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Church reform is systemic not personal

  • 19 July 2022
Listening to various interventions and discussions within the Second Assembly of the Plenary Council reminded me that there are deep fault lines between reformers and those wedded to the status quo. When those, like myself, seeking reform speak of systemic change to church structures those opposed to change see disrespect towards those holding positions like bishop and priest within the established order. When reformers seek the equality of women in governance and ministry those opposed to change see disrespect towards lay men and male religious as well as to other women. 

Many, perhaps most, occupants of these positions do not see it that way just as many men do not see the advancement of women as devaluing their position or role within the church. That was clear at the Assembly where warm friendships and relationships were the norm. But it is an enduring point of view which must be addressed because it lay behind many passionate viewpoints expressed during the Assembly. Reformers are bemused by these defences of the status quo which seem to be deeply held and impenetrable because they are embedded in our culture.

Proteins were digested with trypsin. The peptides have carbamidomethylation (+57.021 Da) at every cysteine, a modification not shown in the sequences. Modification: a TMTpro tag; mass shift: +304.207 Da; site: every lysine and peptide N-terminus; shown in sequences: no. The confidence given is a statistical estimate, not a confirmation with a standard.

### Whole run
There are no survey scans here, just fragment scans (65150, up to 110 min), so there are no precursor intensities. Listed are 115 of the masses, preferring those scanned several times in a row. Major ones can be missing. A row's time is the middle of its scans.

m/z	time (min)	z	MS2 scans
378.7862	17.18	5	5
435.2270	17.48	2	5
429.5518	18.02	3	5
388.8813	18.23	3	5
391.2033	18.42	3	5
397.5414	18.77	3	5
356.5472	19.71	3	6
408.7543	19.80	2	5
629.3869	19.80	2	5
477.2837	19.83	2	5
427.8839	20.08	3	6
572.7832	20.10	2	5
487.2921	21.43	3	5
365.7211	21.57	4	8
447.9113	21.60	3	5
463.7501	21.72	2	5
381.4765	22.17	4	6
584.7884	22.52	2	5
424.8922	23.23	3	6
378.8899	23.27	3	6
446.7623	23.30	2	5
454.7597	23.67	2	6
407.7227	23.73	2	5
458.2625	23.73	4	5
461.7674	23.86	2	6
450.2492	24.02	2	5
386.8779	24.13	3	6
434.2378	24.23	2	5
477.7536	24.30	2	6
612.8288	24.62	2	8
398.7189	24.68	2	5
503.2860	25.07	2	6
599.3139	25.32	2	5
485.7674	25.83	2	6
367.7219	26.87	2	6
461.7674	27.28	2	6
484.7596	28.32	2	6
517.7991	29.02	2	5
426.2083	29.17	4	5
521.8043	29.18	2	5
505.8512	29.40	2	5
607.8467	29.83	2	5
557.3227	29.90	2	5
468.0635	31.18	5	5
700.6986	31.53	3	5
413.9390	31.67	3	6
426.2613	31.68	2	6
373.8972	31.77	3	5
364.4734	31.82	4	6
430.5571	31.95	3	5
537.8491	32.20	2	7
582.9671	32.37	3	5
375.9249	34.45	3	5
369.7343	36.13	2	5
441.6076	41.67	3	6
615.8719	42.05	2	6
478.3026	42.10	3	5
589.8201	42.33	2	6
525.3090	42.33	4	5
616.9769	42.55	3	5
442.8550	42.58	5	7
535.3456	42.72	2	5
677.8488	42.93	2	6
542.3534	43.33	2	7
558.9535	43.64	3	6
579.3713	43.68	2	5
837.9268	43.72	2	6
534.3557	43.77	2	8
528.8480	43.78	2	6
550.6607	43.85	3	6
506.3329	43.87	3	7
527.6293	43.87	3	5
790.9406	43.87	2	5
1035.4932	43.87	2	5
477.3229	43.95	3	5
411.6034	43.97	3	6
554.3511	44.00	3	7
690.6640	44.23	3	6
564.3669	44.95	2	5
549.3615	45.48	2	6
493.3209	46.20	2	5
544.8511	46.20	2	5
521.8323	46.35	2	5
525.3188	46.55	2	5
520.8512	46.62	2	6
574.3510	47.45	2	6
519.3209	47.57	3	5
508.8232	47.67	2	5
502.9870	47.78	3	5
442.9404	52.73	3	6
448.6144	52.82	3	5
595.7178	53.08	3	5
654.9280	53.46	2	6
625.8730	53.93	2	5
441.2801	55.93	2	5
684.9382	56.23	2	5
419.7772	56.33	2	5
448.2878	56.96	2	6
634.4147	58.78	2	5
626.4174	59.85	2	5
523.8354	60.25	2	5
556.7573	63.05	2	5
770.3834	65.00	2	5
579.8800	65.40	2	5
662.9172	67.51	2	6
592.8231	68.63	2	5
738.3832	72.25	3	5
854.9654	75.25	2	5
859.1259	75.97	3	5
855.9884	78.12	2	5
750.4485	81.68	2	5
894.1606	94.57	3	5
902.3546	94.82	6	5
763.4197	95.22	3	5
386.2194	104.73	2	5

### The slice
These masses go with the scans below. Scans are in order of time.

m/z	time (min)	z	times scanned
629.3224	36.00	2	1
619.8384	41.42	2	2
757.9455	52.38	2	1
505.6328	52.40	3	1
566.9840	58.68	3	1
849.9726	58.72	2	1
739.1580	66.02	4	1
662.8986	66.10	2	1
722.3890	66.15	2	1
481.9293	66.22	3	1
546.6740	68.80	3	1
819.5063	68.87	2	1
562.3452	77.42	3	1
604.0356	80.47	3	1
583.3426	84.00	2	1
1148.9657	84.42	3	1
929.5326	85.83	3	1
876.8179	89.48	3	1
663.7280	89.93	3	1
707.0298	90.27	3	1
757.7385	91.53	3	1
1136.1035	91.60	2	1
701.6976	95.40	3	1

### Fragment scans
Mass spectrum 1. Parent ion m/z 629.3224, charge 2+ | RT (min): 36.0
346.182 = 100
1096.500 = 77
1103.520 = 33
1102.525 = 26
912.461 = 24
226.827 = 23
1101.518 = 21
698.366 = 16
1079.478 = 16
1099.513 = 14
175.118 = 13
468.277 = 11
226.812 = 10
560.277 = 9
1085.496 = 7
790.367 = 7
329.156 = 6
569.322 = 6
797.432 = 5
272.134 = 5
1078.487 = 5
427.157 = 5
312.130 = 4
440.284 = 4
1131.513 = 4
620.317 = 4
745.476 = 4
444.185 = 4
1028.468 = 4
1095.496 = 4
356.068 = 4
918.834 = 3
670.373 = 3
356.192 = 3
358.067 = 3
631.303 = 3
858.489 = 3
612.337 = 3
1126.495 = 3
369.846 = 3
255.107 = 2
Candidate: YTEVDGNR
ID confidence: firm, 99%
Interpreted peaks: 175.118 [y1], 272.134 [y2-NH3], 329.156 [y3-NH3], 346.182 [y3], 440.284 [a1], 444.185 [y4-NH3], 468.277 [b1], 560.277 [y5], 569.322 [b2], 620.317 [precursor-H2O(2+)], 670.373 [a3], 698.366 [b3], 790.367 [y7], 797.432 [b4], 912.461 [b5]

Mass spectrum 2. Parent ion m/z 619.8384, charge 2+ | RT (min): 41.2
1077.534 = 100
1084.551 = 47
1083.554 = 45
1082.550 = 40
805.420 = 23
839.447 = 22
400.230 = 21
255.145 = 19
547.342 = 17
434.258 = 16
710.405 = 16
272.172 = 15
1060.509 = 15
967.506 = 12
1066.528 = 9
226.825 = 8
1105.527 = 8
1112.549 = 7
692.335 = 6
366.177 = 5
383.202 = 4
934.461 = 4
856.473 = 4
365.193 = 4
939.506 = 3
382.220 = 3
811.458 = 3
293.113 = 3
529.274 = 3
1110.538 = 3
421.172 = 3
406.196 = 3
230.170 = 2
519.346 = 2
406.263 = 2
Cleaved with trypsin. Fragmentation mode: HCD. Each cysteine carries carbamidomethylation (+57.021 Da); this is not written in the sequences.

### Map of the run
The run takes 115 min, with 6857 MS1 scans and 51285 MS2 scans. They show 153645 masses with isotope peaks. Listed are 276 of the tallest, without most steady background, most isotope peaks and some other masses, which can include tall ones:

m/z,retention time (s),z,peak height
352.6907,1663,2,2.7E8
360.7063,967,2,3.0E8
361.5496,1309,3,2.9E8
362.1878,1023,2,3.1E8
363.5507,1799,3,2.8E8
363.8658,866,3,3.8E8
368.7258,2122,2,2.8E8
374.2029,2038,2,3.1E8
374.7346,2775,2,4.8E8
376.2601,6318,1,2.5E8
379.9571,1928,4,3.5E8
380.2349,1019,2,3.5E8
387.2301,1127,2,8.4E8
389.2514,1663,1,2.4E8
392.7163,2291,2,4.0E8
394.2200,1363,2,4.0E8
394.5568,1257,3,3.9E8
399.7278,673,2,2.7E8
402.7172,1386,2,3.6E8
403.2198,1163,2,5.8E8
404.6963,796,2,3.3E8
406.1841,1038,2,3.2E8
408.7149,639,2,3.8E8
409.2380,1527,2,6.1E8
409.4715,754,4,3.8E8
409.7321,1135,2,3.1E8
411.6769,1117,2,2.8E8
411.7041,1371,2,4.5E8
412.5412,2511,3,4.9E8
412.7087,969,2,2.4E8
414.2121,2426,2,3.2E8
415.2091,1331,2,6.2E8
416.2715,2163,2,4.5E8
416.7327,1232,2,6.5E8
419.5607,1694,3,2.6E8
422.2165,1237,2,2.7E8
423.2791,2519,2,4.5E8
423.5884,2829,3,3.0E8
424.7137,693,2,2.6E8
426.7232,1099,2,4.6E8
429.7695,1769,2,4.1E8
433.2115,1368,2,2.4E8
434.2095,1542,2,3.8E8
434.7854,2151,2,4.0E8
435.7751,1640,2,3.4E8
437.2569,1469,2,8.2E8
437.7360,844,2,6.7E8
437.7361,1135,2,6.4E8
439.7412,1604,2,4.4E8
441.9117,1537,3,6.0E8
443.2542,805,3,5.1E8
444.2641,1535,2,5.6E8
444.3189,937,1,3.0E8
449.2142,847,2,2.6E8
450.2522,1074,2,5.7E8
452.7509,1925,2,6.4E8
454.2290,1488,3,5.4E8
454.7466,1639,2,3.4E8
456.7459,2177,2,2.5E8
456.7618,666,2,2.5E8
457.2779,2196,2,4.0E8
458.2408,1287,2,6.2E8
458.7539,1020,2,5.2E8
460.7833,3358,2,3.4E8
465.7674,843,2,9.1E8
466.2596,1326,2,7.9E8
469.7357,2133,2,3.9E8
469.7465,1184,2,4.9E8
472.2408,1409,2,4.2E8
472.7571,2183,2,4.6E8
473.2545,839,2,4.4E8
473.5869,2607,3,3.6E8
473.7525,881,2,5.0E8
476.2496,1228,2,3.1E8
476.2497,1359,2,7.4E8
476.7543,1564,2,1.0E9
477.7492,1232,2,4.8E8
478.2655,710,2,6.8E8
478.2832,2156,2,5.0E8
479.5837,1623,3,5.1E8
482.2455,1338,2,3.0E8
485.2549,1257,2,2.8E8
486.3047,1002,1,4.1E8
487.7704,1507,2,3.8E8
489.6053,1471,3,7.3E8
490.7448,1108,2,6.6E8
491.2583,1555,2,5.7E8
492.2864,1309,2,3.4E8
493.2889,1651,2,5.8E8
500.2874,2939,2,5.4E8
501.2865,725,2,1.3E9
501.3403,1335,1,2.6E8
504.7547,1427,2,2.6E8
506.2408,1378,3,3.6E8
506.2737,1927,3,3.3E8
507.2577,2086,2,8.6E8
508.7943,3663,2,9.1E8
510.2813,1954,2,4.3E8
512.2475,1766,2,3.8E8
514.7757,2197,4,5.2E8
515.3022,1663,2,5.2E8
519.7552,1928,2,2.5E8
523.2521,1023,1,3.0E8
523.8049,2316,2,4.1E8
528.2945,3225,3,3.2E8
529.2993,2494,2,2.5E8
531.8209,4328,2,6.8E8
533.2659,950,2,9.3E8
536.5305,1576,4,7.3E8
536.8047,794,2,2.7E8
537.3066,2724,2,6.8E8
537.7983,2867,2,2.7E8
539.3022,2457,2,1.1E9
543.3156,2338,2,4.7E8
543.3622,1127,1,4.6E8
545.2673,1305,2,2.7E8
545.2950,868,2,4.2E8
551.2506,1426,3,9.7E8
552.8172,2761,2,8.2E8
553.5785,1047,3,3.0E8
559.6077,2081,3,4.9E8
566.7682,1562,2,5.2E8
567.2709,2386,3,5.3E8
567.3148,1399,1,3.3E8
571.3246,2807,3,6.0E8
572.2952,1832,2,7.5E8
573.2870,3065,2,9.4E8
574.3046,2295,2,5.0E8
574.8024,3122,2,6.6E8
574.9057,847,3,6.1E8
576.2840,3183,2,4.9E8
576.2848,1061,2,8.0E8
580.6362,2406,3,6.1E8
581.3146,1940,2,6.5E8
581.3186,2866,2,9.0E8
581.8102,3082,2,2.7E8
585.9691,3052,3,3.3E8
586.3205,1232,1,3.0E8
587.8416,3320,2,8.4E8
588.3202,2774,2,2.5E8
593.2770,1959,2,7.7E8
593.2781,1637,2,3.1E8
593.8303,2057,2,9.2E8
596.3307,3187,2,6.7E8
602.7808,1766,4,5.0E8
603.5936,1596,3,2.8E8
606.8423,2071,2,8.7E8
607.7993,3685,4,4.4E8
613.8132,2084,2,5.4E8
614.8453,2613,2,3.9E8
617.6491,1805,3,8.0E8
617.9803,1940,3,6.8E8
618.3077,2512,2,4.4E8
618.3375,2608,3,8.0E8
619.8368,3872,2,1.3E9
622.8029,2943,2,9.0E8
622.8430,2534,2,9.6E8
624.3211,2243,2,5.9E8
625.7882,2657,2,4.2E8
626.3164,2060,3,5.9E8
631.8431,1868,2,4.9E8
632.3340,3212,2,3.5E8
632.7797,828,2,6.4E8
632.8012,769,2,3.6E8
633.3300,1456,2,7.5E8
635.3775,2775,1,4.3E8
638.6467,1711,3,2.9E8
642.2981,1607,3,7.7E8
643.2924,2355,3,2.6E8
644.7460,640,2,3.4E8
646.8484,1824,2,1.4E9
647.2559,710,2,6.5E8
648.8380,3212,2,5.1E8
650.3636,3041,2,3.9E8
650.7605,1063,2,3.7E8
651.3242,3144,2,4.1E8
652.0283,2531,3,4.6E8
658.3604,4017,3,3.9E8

This approach to defending the status quo is not restricted to the Church. The monarchy-republic debate is an example. Republicans are often criticised for being disrespectful of the Queen. Closer to home I was once taken to task by one of the children of a Governor-General for being critical of him for defending the status quo. We came to amicable agreement that rather than being personal I was just arguing for systemic change and the Governor-General was a representative of the monarchical structure I was seeking to change.  

The now controversial Part 4 of the Motions and Amendments for the Second Assembly on “Witnessing to the Equal Dignity of Women and Men” is a case in point. Some members clearly misunderstood or misinterpreted the title of this section. It was not about men at all. The bulk of the text and all the motions were about advancing the role of women in the church. Yet some members saw the thrust of this section as disrespectful to men. This led to pleading from the floor to expand references to men in the document. We even heard one suggestion from a man that the Assembly should create a separate section on the dignity of men.  These interventions were not taken up thankfully. 

'The point should be repeated. Reformers are